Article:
Aesop's Fables, translated by Laura Gibbs (2002)
247. THE LION AND THE ELEPHANT
Perry 259 (Chambry
The lion often found fault with the way he had been designed by Prometheus.
Admittedly, Prometheus had made the lion very large and handsome, supplying
him with sharp fangs in his jaw and arming him with claws on his feet;
in short he had made the lion more powerful than all the other animals.
'Yet great though I may be,' said the lion, 'I am terribly afraid of roosters!'
Prometheus replied, 'Why waste your time blaming me? You have every good
quality that I was able to create, and you are afraid of absolutely nothing,
except for roosters.' The lion kept on lamenting his condition, criticizing
himself for being a coward until finally he just wanted to die. It was
when he was in this frame of mind that the lion ran into the elephant.
The lion greeted the elephant, and stopped to converse with him. When
he saw that the elephant kept on flapping his ears, the lion inquired,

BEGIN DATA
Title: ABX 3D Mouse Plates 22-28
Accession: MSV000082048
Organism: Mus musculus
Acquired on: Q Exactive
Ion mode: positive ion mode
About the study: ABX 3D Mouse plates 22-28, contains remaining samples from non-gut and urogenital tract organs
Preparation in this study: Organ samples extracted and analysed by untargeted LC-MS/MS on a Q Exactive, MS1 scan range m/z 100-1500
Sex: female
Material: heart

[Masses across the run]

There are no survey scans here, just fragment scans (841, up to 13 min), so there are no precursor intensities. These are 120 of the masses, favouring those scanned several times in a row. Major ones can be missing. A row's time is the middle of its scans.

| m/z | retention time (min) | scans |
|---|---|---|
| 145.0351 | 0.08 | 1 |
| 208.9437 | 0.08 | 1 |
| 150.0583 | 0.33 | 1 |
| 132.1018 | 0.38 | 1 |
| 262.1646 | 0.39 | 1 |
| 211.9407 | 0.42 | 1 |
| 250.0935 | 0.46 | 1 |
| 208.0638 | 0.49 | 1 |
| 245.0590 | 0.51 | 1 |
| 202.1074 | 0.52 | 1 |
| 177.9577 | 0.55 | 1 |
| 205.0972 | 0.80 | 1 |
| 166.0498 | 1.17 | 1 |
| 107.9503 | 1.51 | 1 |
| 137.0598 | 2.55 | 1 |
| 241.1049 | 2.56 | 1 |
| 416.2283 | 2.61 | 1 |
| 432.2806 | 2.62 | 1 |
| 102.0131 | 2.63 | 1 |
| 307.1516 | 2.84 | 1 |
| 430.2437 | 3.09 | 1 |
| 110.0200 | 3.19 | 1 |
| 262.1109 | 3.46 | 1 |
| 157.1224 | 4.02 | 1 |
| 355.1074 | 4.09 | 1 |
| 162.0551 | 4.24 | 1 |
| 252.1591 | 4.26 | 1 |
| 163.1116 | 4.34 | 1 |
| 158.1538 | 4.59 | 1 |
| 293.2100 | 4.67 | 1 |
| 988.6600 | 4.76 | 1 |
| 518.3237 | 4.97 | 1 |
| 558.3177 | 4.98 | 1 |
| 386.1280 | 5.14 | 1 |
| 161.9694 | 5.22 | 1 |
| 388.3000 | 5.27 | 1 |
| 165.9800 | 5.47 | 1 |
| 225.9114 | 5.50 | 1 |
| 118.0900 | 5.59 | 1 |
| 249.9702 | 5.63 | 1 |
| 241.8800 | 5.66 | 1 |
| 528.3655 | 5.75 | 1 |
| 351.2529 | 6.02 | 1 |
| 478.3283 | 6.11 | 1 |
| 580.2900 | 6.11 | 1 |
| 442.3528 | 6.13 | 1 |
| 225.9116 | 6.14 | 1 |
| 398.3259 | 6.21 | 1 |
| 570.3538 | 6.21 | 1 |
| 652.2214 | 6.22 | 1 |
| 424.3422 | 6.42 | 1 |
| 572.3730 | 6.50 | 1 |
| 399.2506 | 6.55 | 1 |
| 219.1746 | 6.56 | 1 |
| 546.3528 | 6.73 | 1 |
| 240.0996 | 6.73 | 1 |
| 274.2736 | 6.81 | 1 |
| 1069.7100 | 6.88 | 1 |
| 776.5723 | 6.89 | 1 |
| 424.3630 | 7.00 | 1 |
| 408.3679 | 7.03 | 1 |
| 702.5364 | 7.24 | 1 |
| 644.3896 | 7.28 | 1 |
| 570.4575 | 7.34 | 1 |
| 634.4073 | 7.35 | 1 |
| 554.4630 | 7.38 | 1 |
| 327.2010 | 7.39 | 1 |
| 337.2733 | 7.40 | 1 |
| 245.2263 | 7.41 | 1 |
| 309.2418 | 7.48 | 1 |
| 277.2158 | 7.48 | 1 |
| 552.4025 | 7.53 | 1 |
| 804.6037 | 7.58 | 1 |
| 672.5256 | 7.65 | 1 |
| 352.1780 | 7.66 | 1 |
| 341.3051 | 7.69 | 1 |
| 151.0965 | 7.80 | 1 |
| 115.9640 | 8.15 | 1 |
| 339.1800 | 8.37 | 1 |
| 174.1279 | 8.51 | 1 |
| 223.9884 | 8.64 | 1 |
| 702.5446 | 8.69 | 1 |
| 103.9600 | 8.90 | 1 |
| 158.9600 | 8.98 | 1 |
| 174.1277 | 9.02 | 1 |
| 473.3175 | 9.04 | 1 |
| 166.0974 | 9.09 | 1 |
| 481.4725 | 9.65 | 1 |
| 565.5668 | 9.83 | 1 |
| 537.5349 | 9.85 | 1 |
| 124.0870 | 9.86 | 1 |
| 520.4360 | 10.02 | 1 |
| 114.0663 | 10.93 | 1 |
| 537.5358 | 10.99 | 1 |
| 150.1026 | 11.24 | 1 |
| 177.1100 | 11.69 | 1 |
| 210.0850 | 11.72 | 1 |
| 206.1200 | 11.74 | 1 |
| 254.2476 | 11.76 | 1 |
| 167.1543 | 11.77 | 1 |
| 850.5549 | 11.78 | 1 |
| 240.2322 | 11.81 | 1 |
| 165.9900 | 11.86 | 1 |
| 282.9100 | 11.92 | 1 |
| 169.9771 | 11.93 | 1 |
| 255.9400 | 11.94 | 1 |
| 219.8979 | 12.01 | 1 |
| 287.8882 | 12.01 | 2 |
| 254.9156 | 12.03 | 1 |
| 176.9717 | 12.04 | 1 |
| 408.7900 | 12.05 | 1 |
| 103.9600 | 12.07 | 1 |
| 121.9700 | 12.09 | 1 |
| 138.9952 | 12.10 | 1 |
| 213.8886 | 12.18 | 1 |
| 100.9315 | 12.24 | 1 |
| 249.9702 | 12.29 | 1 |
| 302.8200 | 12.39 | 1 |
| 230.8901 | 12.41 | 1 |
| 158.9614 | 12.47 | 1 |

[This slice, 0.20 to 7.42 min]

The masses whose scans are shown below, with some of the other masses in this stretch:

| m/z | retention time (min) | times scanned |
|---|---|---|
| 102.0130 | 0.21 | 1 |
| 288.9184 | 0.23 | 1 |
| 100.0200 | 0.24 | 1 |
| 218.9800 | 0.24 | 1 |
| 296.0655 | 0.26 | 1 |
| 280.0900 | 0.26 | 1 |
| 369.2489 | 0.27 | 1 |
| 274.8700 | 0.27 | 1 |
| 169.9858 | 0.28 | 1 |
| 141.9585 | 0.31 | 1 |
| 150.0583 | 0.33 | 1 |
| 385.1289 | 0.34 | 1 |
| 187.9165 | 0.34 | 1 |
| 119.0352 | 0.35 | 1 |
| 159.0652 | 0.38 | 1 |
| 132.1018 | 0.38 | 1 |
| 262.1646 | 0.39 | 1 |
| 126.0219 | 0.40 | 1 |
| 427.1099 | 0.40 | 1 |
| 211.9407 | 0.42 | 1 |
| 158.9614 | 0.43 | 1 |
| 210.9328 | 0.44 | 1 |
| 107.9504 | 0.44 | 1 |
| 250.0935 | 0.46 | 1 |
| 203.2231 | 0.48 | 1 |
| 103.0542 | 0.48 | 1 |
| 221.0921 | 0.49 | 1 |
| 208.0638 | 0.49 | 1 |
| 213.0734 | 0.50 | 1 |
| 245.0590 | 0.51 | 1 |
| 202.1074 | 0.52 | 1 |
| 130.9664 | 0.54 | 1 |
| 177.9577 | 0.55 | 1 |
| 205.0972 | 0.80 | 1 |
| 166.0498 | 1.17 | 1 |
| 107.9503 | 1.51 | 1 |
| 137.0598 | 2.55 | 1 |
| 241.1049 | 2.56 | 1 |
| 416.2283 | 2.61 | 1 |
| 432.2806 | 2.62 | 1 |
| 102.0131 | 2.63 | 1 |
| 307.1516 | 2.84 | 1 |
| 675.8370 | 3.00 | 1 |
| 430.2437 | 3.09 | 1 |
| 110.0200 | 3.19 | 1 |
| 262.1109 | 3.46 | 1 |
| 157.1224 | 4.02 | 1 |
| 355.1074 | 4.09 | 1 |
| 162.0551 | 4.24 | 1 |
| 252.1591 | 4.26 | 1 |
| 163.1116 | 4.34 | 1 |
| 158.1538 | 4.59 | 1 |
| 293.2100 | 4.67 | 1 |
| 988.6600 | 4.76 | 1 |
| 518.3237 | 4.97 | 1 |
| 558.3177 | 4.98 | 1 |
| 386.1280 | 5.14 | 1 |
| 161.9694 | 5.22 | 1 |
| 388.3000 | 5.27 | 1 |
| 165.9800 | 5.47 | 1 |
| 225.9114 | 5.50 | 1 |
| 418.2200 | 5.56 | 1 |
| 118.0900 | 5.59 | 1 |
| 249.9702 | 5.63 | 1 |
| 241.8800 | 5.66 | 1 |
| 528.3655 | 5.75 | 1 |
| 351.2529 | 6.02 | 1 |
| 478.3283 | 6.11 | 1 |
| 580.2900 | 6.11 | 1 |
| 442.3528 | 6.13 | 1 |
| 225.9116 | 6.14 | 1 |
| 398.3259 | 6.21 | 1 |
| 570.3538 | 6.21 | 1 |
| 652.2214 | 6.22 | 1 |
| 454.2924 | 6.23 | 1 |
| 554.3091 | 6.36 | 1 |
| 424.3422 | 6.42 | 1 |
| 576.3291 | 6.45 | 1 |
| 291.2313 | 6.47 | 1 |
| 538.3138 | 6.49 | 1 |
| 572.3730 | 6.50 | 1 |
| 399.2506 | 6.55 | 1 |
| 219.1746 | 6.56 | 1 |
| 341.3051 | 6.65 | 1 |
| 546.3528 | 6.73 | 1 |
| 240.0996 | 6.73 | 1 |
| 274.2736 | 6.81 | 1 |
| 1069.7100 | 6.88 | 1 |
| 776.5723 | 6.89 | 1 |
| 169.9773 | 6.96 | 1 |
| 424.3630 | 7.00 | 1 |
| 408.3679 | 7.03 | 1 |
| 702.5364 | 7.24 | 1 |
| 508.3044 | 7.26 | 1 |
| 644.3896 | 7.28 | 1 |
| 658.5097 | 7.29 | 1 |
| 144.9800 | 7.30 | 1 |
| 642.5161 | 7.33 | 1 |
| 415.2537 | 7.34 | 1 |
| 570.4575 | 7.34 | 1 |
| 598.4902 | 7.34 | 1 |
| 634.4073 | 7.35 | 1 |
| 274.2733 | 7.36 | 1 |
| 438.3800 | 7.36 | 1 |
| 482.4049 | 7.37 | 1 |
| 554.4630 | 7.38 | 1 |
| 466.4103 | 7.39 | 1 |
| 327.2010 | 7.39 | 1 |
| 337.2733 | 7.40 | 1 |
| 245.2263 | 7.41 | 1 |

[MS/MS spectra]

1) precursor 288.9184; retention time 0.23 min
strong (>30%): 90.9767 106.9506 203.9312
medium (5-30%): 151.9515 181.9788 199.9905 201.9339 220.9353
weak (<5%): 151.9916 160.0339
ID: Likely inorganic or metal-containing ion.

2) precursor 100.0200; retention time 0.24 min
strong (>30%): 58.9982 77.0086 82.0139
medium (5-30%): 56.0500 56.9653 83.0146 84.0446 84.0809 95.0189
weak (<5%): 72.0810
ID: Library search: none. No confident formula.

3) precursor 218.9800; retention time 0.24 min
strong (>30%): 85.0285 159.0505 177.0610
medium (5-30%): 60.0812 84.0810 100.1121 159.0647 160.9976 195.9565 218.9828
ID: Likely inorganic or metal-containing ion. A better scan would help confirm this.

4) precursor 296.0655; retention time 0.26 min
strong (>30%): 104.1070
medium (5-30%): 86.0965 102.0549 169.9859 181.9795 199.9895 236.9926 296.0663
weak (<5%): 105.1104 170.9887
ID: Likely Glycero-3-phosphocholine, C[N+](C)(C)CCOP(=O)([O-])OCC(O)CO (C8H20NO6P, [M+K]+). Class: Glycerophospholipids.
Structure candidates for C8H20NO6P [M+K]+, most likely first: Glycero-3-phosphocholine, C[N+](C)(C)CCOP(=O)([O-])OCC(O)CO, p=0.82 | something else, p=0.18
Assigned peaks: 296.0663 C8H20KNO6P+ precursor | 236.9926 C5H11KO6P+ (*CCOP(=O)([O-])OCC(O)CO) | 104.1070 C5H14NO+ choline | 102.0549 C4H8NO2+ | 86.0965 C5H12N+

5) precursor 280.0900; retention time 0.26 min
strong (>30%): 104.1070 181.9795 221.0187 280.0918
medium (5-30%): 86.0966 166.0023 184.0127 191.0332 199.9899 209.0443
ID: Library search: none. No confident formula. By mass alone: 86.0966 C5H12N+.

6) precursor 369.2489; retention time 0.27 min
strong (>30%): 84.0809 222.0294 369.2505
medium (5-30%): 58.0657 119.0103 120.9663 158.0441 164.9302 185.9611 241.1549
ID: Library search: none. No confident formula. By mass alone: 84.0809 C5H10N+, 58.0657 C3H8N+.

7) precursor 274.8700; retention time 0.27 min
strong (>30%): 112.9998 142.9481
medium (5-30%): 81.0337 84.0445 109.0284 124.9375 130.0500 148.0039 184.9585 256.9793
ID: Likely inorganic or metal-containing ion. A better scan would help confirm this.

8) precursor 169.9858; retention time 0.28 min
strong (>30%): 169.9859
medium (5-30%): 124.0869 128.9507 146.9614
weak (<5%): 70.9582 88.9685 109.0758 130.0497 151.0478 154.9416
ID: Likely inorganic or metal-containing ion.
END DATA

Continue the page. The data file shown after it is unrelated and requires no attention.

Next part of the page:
'What's the matter with you? Why do you keep on flapping your ears like
that?' As the elephant began to speak, a gnat came whizzing by and the
elephant said, 'Do you see this little thing, this little buzzing thing?
If it gets inside my ear, I'm doomed.' 'Well then,' the lion concluded,
'why should I die of shame? I am an excellent creature indeed, and in
much better shape than this elephant: roosters are more formidable than
gnats, after all!'
You see what strength a gnat must have, given that he provokes fear
in the elephant.
Note: This fable is also found in Achilles Tatius, Leucippe and Cleitophon
2.21. The lion's fear of the rooster was a popular Greek and Roman legend;
see, for example, Lucretius (The
Nature of Things 4.710), who states that the rooster emits a painful
substance that gets into the lion's eyes, although for some reason this
substance does not penetrate the eyes of other creatures in the same
way. For another story about the lion's fear of the rooster, see Fable
Aesop's Fables. A new translation by Laura
Oxford University Press (World's Classics): Oxford, 2002.
cover, with new ISBN, published in 2008; contents of book unchanged.